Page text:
All I can say is that would never, ever happen in the States. Ever. Of all the examples I can give anyone of what a totally foreign place I live in that’s probably the best. Un-freaking-believable.
The rest of the ride was full of terrifying starts and stops, near misses, scarily out of control turns, and toward the end, one illegal u-turn on my part. I also have a vague recollection of maybe running a red. Every time I braked I managed to turn the handle and accelerate at the same time. It did not help that Jeff was hollering in my ear the entire time.
Go! Turn left! No, right! BRAKE! Stop accelerating! Go faster! Whoa! Whoa, go slower! Turn! Turn! Can you just turn around in the street? No? Where are you going?! Just TURN! STOP accelerating when you’re braking!!
It was with sheer relief that we finally found the gym. After I parked I glanced at Jeff. The look of absolute disgust on his face was priceless. He hasn’t let me try again since, but I’m hoping I can wear him down. Now that I’ve had a taste of being behind the handles of a scooter I know I’m addicted. This little adventure will end with buying my own scooter. I can just feel it.
Your post brings back some powerful memories. I spent a couple of months in Taiwan, about ten years ago, teaching. I will never forget the thick pollution, the difficulty in finding vegetarian food, and the sticky, damp heat. Oh, and the cockroaches (seen those, yet?) On my first evening in Kaosiung, I discovered a ginger one in my dressing table drawer, shrieked, and closed the drawer again. I didn’t know how to get rid of it. I didn’t want to squash it. Eventually, I had a stroke of genius, and pulled my vaporiser bottle of Chanel No. 5. I began squirting it on the cockroach. He ondulated his antennae towards the scent with the grace of a Covent Garden Royal Ballet dancer… but did not die. Later, when my flatmate came in, he caught the critter in a jar, and we went down to release him in the street. As we watched him scurry away, we thought, “There goes the most expensive-smelling cockroach in South-East Asia…”
Oh yeah. I’ve seen them 🙂
They fly too, which I’m sure you ended up finding out.
Well Taiwan has changed drastically for the last 10 years. The Taipei 10 years ago is not the same Taipei anymore. You would never find Taiwan’s cities on the list of the most polluted cities in the world. In fact, Taiwan’s standard of living is already higher than Japan.
Also, if you are like me living in New York, you will find Taipei to be a very charming city! People are so nice and the traffic is 100x better. NYC subway is soooo 3rd world comparing to Taipei’s.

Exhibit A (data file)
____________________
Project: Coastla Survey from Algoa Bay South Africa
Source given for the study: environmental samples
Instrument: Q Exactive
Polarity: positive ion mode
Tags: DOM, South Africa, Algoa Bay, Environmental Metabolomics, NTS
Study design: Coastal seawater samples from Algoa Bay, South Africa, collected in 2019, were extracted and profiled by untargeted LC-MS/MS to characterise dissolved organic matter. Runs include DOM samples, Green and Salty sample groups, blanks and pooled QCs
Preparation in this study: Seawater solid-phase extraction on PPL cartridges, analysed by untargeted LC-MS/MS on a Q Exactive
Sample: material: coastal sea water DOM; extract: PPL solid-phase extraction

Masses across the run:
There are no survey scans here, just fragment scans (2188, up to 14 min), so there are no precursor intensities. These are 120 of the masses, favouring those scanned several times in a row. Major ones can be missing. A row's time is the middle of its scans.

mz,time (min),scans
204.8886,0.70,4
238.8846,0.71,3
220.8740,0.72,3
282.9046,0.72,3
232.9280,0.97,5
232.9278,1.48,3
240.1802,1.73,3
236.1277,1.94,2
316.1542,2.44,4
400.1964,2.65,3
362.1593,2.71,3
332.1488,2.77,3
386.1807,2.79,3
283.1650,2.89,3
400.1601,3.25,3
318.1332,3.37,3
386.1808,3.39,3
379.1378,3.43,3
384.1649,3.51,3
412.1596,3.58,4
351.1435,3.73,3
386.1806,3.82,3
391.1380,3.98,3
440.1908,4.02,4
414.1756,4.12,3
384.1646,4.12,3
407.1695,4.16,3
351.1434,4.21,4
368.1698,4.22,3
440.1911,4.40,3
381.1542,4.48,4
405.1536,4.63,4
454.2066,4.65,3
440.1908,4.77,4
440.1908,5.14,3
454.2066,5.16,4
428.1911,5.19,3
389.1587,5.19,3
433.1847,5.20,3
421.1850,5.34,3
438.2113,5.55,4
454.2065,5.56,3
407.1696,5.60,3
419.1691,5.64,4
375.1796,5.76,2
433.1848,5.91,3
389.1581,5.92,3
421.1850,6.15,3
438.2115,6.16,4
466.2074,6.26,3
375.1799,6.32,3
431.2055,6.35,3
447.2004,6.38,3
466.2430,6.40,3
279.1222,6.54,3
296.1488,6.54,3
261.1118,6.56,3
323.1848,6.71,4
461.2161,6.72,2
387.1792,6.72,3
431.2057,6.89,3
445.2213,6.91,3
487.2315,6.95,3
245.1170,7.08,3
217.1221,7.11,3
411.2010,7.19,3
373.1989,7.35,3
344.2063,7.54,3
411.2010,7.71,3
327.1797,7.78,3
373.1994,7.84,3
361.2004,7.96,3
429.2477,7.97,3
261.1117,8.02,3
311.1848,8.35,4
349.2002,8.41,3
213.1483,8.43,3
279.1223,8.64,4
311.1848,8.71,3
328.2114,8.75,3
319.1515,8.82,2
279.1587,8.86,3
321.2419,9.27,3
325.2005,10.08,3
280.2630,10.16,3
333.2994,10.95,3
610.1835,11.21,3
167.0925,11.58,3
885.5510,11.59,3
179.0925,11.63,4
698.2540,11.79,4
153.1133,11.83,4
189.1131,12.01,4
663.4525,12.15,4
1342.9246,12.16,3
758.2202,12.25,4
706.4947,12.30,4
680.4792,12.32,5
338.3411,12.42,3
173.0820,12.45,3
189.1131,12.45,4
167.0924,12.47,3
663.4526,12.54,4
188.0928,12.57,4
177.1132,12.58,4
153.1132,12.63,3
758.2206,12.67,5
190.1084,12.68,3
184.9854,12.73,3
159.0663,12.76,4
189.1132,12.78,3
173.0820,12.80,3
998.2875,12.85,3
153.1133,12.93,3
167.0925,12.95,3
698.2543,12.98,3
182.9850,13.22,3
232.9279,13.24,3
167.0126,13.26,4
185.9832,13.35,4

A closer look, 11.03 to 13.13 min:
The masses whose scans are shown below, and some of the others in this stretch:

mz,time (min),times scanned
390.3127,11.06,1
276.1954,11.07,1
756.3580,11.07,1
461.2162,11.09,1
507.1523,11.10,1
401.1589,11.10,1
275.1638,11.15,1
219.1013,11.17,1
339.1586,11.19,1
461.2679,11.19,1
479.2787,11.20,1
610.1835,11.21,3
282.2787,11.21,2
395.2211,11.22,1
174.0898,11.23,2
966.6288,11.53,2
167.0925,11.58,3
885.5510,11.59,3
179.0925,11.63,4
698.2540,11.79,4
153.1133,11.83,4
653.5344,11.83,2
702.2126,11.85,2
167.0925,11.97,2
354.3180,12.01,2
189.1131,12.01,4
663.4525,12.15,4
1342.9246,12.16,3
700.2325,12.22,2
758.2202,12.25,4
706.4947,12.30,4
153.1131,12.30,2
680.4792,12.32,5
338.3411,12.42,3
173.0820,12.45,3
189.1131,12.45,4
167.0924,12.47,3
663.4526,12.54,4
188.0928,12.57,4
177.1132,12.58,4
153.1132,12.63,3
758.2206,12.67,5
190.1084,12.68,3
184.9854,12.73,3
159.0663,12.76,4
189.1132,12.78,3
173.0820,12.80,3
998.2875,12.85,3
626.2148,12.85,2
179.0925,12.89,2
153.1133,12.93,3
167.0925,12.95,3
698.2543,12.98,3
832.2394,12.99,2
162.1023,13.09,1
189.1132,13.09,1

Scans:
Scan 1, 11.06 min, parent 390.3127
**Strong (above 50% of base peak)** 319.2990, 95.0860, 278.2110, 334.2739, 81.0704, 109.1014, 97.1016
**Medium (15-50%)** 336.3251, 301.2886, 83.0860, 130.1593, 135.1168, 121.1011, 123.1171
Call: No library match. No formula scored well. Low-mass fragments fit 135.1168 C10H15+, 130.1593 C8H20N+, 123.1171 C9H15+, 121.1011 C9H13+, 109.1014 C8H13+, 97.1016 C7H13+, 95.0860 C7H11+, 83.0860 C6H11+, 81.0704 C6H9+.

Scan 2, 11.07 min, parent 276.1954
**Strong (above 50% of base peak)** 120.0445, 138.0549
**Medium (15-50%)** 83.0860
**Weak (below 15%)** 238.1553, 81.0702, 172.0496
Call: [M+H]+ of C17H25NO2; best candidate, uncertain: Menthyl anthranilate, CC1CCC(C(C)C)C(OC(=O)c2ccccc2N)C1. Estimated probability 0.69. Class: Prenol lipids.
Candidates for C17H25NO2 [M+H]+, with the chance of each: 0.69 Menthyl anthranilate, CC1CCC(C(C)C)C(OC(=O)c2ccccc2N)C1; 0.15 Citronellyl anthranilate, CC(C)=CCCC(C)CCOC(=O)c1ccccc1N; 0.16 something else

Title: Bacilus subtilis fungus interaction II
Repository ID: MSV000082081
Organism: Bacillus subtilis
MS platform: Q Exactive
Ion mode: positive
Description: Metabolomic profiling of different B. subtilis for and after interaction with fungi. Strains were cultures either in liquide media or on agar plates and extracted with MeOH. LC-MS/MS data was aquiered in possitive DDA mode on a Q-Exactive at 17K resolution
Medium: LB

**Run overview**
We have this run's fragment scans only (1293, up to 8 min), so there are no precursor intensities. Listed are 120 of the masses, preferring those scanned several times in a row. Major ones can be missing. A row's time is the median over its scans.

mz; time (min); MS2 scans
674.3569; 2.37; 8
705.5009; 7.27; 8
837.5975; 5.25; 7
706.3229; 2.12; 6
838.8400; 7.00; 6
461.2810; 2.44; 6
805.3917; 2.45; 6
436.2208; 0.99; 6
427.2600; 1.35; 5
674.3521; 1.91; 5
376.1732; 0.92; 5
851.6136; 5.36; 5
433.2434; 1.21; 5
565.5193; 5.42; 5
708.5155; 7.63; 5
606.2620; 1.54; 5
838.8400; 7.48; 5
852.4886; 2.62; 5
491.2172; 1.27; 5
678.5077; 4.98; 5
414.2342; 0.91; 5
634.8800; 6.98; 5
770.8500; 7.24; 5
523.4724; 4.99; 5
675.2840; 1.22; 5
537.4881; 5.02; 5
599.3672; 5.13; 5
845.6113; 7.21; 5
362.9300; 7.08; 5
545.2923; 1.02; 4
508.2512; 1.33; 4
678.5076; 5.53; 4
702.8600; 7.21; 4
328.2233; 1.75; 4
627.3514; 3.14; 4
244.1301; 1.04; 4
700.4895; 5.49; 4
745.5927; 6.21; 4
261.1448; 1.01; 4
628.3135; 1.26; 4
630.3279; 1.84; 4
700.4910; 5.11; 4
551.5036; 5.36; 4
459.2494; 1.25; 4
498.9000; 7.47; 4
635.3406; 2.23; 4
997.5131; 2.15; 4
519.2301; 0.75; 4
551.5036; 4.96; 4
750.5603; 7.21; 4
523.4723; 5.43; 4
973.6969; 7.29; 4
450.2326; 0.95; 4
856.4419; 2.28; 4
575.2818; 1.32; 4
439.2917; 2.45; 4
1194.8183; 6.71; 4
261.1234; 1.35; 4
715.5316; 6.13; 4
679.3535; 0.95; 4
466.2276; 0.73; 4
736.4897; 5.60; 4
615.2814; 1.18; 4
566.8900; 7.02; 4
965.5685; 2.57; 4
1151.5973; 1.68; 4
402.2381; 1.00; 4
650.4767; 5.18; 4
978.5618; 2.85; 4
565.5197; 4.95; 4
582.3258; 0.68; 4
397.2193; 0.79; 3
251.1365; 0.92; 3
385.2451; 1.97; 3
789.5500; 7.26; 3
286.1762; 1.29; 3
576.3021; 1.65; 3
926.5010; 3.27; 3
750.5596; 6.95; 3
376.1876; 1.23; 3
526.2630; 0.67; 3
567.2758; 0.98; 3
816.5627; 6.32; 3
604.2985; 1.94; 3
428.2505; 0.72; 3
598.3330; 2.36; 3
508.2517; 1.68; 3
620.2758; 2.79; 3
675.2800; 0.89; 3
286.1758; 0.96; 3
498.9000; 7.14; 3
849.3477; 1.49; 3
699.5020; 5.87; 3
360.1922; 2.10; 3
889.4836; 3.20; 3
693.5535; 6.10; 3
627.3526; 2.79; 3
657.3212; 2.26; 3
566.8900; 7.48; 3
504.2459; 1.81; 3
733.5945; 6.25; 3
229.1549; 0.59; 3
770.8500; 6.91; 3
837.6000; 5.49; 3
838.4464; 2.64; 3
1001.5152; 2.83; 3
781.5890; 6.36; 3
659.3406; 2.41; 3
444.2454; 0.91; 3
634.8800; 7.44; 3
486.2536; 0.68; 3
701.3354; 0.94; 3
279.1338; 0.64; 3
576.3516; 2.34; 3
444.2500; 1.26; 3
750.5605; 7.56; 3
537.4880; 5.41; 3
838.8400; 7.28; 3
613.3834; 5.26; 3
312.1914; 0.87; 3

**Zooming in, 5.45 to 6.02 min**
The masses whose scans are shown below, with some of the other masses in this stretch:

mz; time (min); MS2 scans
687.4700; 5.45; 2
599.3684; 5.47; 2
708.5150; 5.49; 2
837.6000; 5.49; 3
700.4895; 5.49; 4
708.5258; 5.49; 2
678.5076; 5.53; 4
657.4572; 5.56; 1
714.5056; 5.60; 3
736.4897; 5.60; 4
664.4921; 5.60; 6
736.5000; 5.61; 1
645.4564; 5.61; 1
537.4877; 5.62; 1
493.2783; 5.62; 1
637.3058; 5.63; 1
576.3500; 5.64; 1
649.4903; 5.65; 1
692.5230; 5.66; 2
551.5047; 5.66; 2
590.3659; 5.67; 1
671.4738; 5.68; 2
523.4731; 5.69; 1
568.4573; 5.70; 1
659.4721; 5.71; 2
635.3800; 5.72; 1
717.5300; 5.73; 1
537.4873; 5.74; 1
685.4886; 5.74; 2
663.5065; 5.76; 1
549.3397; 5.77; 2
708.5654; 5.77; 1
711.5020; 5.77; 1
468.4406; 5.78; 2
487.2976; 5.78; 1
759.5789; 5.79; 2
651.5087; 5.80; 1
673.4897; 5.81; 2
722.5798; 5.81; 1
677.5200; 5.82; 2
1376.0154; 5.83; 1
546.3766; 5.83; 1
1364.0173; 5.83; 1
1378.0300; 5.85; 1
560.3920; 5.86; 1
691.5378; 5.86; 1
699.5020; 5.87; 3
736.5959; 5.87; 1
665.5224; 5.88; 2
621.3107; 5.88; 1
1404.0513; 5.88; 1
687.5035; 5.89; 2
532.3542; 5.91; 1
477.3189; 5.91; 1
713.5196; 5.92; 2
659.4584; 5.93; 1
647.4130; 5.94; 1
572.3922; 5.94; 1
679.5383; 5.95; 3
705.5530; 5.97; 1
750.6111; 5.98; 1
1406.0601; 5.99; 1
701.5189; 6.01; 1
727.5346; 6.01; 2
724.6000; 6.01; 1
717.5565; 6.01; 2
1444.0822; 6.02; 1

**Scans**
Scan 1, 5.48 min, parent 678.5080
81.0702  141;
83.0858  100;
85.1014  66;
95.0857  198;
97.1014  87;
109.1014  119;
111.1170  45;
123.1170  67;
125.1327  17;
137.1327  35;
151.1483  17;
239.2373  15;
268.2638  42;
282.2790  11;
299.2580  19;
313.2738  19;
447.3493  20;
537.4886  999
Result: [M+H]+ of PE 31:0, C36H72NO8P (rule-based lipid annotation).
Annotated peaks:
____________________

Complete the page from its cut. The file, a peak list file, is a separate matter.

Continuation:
Don’t get me wrong CP, I love living here. But you have to admit the driving culture is majorly different. I’ve been to New York and at least they obey the traffic laws there. Here they’re often not even enforced.
I must admit, I love the metro though. It just keeps getting better and better. They opened up a new line since I’ve been here the final image of the city once they’re done with all the projected lines is going to be amazing.
I have a son,daughter-in-law, and 2 grandaughters in Taiwan. They live in the town of Maioli.My sons wife is Taiwanese. My 2 grandaughters are blended Taiwanese-Canadians.We have been to Taiwan and are going later this year for another trip. It is a beautiful country with lush countryside.We have been to Taipei and also Kaoshiung,a city on the other end of the island.I was amazed with the country, the culture and the people.I expected it to be more populated and was surprised to see it was just like any other country when you moved about from City to towns to countryside.Miss my family over there and was excited to see your article.
It is a beautiful country. I’m glad you enjoyed the article.
Thank you for your report. No wonder some Chinese drivers here (in my town, Michigan, U.S.) are horrible drivers! I am from Japan, and I am amazed how Japanese and Taiwanese drive differently (Japanese are very law-abiding).
Tuku I used to wonder where the stereotype came from. I can’t say all drivers are bad drivers, but the driving culture is definitely vastly different from that of the States.
Incidentally, I’m from Michigan too 🙂
I hope I get a chance to go to Japan soon. I would love to compare the two countries.
Are you from Michigan? Wow
If you get to go to Japan, I will look forward to your comparative report! Hang in there in Taiwan 🙂 I have not been there, but my husband and his friend (Americans) have been there. I want to go to the national art museum someday.
Gosh, traffic in Taipei was NOTHING compared to Ho Chi Minh, where they swerved around us at all times, even on sidewalks. In Taipei it just worked — it wasn’t bad at all!
I’ve heard its pretty wild in Ho Chi Minh too. I hope I get a chance to compare sometime soon.